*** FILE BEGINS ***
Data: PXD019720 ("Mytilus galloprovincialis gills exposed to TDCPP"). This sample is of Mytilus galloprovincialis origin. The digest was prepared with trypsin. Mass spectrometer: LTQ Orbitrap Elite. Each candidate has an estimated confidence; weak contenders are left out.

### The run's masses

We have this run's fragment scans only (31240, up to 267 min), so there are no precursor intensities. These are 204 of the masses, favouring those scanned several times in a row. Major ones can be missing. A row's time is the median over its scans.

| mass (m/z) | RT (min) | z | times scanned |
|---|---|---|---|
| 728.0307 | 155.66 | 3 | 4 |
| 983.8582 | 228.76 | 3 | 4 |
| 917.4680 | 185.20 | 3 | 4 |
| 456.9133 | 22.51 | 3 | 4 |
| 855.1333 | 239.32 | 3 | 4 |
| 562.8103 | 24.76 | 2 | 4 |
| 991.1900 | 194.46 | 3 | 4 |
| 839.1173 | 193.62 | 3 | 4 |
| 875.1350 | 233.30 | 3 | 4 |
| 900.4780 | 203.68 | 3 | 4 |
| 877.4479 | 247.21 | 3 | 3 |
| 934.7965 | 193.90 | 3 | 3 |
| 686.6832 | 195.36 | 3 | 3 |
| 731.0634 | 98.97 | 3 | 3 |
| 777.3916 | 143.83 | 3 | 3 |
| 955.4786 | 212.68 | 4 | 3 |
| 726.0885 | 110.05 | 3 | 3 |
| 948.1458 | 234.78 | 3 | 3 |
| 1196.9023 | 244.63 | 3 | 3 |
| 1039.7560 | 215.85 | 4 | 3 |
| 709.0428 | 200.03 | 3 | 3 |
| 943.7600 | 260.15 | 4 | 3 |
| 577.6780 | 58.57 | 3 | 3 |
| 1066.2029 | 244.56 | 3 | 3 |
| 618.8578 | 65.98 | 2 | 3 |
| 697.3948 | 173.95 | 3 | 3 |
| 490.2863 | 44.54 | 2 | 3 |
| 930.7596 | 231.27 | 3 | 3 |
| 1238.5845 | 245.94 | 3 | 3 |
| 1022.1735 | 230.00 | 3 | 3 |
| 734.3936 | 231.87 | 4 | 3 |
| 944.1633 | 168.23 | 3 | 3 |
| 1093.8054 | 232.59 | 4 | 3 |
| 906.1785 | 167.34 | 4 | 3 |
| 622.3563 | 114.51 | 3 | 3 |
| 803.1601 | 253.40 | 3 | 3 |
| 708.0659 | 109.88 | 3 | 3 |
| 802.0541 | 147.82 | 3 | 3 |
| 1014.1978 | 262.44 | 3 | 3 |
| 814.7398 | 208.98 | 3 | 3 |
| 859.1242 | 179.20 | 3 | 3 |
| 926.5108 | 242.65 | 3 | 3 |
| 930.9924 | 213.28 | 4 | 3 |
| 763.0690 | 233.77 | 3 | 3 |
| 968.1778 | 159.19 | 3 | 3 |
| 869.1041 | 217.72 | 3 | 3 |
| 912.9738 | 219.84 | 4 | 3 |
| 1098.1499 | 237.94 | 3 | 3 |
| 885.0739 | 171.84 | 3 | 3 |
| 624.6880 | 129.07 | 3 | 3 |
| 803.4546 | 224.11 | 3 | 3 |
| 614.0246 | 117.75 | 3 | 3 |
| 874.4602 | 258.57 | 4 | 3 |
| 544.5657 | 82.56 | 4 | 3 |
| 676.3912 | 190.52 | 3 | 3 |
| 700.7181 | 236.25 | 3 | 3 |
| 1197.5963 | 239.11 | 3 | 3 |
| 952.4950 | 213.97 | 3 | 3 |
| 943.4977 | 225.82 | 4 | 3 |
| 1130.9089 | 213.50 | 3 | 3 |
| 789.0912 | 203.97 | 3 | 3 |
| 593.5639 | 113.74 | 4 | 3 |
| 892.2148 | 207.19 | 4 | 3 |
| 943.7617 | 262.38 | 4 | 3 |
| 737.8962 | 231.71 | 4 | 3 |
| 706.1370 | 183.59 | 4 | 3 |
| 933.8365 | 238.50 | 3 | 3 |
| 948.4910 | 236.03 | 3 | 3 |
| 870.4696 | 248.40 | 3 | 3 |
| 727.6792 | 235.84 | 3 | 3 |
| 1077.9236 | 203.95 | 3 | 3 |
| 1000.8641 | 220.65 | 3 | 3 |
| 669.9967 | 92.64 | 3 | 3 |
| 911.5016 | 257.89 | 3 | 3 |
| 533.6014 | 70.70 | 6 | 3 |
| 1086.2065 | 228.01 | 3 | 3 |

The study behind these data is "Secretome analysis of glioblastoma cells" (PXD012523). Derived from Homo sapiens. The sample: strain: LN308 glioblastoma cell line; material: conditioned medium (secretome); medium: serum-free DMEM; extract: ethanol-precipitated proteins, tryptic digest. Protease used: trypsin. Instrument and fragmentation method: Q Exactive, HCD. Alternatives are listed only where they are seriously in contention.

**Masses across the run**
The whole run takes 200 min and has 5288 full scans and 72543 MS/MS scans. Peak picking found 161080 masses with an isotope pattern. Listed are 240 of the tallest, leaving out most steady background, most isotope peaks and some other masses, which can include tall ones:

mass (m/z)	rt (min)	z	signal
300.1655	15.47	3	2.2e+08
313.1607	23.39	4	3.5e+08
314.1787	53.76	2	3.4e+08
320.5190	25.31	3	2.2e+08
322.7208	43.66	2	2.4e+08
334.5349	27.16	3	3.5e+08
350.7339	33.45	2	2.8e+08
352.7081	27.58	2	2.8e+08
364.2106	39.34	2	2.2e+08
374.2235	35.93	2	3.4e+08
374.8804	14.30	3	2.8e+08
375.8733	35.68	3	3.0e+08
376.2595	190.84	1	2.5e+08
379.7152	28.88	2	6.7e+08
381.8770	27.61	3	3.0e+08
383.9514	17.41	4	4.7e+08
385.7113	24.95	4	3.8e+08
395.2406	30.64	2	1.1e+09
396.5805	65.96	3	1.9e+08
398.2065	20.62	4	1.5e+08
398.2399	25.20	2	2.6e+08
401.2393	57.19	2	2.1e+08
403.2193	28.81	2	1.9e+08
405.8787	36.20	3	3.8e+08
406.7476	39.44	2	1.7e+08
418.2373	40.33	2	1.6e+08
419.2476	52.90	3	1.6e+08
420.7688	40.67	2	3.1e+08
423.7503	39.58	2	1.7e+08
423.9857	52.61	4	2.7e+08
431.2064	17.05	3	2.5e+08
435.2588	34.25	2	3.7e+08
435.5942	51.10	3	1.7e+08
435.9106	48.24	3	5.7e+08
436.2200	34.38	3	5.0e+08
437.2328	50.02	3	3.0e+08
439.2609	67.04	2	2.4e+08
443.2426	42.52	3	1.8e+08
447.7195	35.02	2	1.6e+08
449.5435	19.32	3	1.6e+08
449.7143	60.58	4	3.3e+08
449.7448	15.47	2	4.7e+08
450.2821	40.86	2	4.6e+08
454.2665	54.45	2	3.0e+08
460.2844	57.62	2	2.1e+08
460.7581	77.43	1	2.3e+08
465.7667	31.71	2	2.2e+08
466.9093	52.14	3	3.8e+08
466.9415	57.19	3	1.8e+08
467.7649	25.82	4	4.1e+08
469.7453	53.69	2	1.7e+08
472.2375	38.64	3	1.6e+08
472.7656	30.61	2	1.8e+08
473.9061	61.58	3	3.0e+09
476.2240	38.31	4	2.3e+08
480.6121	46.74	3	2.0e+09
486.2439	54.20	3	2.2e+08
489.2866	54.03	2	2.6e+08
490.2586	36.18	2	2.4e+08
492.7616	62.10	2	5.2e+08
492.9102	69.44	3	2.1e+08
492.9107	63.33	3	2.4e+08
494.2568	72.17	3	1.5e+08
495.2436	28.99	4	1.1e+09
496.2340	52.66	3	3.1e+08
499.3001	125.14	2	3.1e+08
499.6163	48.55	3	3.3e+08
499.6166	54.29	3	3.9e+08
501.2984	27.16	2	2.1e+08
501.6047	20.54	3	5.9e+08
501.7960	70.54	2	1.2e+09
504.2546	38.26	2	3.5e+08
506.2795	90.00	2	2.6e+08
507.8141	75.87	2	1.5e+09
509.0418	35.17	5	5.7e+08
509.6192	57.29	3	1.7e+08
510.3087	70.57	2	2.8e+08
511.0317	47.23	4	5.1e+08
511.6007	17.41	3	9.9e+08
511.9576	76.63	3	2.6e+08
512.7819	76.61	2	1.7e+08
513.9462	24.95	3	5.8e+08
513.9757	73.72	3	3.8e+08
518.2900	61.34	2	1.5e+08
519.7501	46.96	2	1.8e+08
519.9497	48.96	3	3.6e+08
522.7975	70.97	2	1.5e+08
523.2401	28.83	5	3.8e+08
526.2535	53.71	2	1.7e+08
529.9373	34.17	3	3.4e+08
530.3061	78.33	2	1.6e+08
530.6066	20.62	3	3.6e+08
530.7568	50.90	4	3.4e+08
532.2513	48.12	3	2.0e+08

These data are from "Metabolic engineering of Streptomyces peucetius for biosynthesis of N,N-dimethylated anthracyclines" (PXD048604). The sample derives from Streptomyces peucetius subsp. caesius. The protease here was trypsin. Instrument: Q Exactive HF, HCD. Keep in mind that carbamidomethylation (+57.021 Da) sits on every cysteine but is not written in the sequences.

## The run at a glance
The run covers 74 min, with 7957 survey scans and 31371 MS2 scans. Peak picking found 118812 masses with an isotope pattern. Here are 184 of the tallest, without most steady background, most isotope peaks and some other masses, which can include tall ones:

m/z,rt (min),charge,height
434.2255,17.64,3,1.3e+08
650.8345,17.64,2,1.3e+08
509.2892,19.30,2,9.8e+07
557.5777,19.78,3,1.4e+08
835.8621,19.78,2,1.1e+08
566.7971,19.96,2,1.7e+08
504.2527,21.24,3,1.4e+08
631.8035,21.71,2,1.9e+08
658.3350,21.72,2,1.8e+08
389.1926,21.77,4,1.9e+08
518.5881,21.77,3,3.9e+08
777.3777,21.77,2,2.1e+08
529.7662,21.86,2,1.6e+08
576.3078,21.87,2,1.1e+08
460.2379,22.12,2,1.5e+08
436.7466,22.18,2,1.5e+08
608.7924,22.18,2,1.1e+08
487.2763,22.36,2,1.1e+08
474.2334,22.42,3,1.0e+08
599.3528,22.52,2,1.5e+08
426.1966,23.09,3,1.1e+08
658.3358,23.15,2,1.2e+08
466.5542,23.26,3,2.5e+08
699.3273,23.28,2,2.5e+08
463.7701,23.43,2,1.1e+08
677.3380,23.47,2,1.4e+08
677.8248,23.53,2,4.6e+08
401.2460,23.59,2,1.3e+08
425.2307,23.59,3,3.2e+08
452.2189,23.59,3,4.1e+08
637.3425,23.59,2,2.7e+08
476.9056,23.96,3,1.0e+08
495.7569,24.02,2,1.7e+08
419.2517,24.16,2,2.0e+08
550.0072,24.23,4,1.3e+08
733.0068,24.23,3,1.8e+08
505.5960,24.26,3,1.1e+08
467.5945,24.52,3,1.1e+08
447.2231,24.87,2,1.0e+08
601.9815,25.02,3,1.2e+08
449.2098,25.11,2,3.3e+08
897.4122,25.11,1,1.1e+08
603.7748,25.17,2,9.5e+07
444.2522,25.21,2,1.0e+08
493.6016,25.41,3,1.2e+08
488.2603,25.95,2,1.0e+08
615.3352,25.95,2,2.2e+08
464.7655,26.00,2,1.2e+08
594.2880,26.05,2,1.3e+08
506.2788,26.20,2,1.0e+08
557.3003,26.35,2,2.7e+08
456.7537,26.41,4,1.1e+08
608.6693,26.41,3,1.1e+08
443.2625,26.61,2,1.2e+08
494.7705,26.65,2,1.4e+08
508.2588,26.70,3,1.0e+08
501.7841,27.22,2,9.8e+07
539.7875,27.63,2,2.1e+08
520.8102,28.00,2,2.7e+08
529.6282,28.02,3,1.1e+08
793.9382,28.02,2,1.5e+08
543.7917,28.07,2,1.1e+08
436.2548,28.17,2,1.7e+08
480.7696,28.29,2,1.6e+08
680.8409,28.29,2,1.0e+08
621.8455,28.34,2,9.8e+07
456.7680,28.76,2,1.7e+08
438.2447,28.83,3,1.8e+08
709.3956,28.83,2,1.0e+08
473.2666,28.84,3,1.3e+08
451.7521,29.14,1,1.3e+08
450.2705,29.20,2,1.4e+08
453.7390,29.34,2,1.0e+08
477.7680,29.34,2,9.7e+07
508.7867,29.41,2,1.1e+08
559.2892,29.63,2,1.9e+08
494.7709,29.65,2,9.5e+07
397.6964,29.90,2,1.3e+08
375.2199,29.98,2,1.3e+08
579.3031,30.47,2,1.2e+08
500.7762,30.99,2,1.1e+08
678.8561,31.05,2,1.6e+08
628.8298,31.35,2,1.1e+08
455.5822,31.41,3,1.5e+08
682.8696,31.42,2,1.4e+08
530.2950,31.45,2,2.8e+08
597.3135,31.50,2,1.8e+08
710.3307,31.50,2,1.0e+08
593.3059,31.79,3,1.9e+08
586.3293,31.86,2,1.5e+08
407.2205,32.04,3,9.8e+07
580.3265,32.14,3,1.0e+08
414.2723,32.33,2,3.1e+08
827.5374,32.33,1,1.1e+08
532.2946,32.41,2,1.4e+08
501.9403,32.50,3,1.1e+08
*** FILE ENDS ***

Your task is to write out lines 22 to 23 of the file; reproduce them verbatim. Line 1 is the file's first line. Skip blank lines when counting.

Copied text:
| 726.0885 | 110.05 | 3 | 3 |
| 948.1458 | 234.78 | 3 | 3 |